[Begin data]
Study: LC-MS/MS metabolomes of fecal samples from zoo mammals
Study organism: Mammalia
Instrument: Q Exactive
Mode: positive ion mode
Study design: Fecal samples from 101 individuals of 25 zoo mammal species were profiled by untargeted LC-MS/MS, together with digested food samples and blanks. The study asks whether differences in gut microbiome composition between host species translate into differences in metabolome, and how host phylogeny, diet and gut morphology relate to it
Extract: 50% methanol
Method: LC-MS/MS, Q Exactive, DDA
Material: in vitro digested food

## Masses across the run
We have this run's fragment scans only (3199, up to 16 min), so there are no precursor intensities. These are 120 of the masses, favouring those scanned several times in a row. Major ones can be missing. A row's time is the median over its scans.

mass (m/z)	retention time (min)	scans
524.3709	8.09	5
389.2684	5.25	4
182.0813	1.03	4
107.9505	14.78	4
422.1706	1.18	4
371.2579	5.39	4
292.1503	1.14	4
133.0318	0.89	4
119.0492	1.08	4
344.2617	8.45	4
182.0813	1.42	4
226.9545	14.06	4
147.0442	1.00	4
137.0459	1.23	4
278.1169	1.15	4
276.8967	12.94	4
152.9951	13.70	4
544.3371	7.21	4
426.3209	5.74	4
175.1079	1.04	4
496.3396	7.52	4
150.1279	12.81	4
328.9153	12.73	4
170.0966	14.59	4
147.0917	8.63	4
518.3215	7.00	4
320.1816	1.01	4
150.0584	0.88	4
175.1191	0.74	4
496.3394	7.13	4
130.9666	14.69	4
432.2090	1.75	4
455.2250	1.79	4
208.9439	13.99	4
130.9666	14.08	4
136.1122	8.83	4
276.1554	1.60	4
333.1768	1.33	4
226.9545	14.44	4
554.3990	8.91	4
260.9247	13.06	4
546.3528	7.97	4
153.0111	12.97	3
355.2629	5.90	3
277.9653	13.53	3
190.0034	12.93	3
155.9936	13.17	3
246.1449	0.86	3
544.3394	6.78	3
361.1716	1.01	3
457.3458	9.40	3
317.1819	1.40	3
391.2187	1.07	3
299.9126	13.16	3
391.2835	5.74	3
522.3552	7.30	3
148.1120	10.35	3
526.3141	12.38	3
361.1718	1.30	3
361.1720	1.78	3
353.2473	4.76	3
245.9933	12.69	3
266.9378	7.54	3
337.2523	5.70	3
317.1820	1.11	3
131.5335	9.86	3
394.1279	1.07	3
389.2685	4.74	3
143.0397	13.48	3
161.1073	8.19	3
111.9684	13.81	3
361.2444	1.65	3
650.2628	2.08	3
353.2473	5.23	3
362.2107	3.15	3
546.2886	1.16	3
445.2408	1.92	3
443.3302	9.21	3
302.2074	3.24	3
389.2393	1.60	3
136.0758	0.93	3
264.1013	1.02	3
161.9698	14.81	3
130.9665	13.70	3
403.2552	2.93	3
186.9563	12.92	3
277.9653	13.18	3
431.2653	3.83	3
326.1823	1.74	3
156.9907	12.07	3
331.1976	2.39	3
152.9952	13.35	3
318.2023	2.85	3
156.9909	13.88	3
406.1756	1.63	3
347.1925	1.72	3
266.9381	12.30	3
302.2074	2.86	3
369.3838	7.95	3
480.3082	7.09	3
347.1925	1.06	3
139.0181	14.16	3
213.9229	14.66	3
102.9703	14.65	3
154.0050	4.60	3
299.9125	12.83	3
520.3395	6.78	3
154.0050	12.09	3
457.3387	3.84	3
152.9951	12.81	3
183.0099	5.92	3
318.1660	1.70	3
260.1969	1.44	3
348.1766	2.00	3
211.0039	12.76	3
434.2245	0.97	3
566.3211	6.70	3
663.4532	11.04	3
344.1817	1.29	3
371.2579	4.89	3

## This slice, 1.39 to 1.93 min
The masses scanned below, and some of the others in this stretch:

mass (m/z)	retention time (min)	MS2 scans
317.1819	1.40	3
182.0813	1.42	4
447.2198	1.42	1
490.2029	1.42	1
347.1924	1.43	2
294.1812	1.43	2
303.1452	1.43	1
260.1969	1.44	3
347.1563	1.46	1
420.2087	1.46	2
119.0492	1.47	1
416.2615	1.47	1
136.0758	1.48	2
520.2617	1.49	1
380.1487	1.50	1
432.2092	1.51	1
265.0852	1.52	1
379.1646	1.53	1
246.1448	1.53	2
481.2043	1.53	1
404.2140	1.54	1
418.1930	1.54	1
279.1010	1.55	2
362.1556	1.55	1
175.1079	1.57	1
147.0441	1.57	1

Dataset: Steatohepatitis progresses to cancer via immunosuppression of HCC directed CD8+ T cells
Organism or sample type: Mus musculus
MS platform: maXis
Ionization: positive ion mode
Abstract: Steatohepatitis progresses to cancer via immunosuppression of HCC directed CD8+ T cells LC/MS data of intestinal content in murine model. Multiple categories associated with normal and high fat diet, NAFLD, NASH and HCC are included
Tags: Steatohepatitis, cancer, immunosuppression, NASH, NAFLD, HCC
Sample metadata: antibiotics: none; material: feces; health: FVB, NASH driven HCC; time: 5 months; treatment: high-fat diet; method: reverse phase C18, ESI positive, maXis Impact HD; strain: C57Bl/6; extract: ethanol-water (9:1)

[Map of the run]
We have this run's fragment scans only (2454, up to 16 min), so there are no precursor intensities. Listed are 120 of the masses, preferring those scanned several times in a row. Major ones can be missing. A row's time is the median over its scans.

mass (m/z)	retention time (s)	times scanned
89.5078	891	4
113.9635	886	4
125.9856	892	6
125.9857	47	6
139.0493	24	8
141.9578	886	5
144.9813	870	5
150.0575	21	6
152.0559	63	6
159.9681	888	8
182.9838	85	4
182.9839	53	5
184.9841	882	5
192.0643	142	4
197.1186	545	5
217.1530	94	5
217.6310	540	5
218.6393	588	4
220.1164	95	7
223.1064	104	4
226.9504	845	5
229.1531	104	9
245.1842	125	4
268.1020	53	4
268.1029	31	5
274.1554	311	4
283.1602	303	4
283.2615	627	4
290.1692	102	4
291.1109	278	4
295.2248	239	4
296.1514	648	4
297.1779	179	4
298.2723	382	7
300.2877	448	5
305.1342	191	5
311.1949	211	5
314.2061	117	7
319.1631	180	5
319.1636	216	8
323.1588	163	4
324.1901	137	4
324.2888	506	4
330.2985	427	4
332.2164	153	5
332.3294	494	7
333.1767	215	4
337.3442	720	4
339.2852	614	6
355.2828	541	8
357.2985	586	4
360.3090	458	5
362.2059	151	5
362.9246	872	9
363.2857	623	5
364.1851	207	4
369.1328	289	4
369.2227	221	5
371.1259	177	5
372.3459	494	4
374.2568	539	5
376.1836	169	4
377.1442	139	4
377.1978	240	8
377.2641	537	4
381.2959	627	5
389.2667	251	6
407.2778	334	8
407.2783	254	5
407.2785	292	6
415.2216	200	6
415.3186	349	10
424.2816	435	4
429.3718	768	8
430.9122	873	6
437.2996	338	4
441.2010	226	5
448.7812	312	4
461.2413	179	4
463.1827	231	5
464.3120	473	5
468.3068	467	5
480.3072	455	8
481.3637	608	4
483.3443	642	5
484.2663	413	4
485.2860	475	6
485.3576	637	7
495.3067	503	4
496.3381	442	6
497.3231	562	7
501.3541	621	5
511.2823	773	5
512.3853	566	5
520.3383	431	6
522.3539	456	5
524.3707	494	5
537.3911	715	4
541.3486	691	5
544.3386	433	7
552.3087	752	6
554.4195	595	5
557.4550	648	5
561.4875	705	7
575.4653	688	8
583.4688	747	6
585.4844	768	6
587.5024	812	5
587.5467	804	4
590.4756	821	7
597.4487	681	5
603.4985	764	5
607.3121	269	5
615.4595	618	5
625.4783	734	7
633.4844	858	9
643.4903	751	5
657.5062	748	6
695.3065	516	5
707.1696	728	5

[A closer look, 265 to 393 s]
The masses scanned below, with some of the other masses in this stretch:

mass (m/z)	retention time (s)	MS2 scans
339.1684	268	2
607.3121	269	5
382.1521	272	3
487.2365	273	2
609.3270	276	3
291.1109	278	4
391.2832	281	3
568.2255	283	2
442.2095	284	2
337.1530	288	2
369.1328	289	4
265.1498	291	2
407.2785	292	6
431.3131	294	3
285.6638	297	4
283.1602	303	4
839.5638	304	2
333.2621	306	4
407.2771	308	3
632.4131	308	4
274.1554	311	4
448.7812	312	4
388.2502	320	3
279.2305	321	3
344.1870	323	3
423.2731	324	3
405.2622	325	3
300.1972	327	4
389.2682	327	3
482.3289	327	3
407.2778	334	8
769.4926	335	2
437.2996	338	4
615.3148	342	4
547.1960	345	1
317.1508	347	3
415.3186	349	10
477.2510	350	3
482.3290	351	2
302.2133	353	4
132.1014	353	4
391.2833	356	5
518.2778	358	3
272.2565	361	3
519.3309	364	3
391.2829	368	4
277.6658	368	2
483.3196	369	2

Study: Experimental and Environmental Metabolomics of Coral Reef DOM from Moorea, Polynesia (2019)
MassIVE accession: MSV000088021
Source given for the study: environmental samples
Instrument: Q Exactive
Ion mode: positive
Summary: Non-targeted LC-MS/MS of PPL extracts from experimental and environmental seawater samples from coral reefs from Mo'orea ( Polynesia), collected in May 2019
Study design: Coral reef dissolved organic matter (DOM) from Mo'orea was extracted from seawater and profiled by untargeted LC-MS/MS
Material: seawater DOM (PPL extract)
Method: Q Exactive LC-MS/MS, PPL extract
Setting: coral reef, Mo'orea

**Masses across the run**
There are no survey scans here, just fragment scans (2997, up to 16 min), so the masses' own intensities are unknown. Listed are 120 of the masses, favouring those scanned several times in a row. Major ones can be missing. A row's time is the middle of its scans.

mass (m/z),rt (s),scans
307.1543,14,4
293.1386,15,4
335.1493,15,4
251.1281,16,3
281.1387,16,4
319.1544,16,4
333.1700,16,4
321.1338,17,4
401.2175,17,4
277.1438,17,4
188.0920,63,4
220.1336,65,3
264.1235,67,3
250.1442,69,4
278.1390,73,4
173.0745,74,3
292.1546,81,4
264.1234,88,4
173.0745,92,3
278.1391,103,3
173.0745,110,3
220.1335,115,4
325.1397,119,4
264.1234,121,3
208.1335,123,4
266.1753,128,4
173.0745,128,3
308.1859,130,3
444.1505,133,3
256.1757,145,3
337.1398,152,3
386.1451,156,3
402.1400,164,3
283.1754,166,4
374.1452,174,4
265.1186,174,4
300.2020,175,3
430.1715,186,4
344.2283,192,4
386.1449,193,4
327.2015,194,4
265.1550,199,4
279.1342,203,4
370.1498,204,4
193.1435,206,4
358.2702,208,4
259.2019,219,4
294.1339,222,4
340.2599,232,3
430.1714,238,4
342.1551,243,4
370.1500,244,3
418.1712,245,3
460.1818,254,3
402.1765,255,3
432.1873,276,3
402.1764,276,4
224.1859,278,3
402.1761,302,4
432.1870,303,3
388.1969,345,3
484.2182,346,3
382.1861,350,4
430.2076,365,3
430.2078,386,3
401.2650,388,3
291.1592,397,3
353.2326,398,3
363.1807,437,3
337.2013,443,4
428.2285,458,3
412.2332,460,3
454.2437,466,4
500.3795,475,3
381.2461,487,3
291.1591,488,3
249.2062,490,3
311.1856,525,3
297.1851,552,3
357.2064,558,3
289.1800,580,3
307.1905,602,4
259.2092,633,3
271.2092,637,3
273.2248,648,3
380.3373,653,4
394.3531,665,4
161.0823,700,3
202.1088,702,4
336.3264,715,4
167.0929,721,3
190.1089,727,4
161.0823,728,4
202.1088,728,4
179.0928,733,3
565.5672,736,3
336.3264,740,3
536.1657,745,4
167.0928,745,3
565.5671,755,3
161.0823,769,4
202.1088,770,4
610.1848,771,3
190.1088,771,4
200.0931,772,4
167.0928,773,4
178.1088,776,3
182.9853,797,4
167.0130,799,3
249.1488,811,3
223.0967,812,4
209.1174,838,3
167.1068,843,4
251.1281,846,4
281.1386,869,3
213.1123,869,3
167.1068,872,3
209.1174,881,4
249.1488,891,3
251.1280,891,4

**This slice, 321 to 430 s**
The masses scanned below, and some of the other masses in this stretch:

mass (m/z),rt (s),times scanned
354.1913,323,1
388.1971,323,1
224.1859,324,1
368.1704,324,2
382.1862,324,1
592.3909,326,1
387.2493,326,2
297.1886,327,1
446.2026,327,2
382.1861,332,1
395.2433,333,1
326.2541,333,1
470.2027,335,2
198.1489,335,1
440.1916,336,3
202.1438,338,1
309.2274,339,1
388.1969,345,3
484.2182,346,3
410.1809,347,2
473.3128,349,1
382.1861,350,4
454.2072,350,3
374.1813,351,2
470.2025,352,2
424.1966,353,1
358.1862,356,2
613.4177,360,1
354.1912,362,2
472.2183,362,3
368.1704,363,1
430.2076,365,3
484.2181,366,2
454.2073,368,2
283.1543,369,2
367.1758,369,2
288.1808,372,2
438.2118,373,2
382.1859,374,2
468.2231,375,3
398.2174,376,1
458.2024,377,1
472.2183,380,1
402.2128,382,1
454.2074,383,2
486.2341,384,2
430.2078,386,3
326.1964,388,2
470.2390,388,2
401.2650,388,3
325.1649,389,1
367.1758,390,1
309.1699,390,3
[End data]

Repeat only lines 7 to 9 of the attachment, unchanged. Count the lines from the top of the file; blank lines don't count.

Method: LC-MS/MS, Q Exactive, DDA
Material: in vitro digested food

## Masses across the run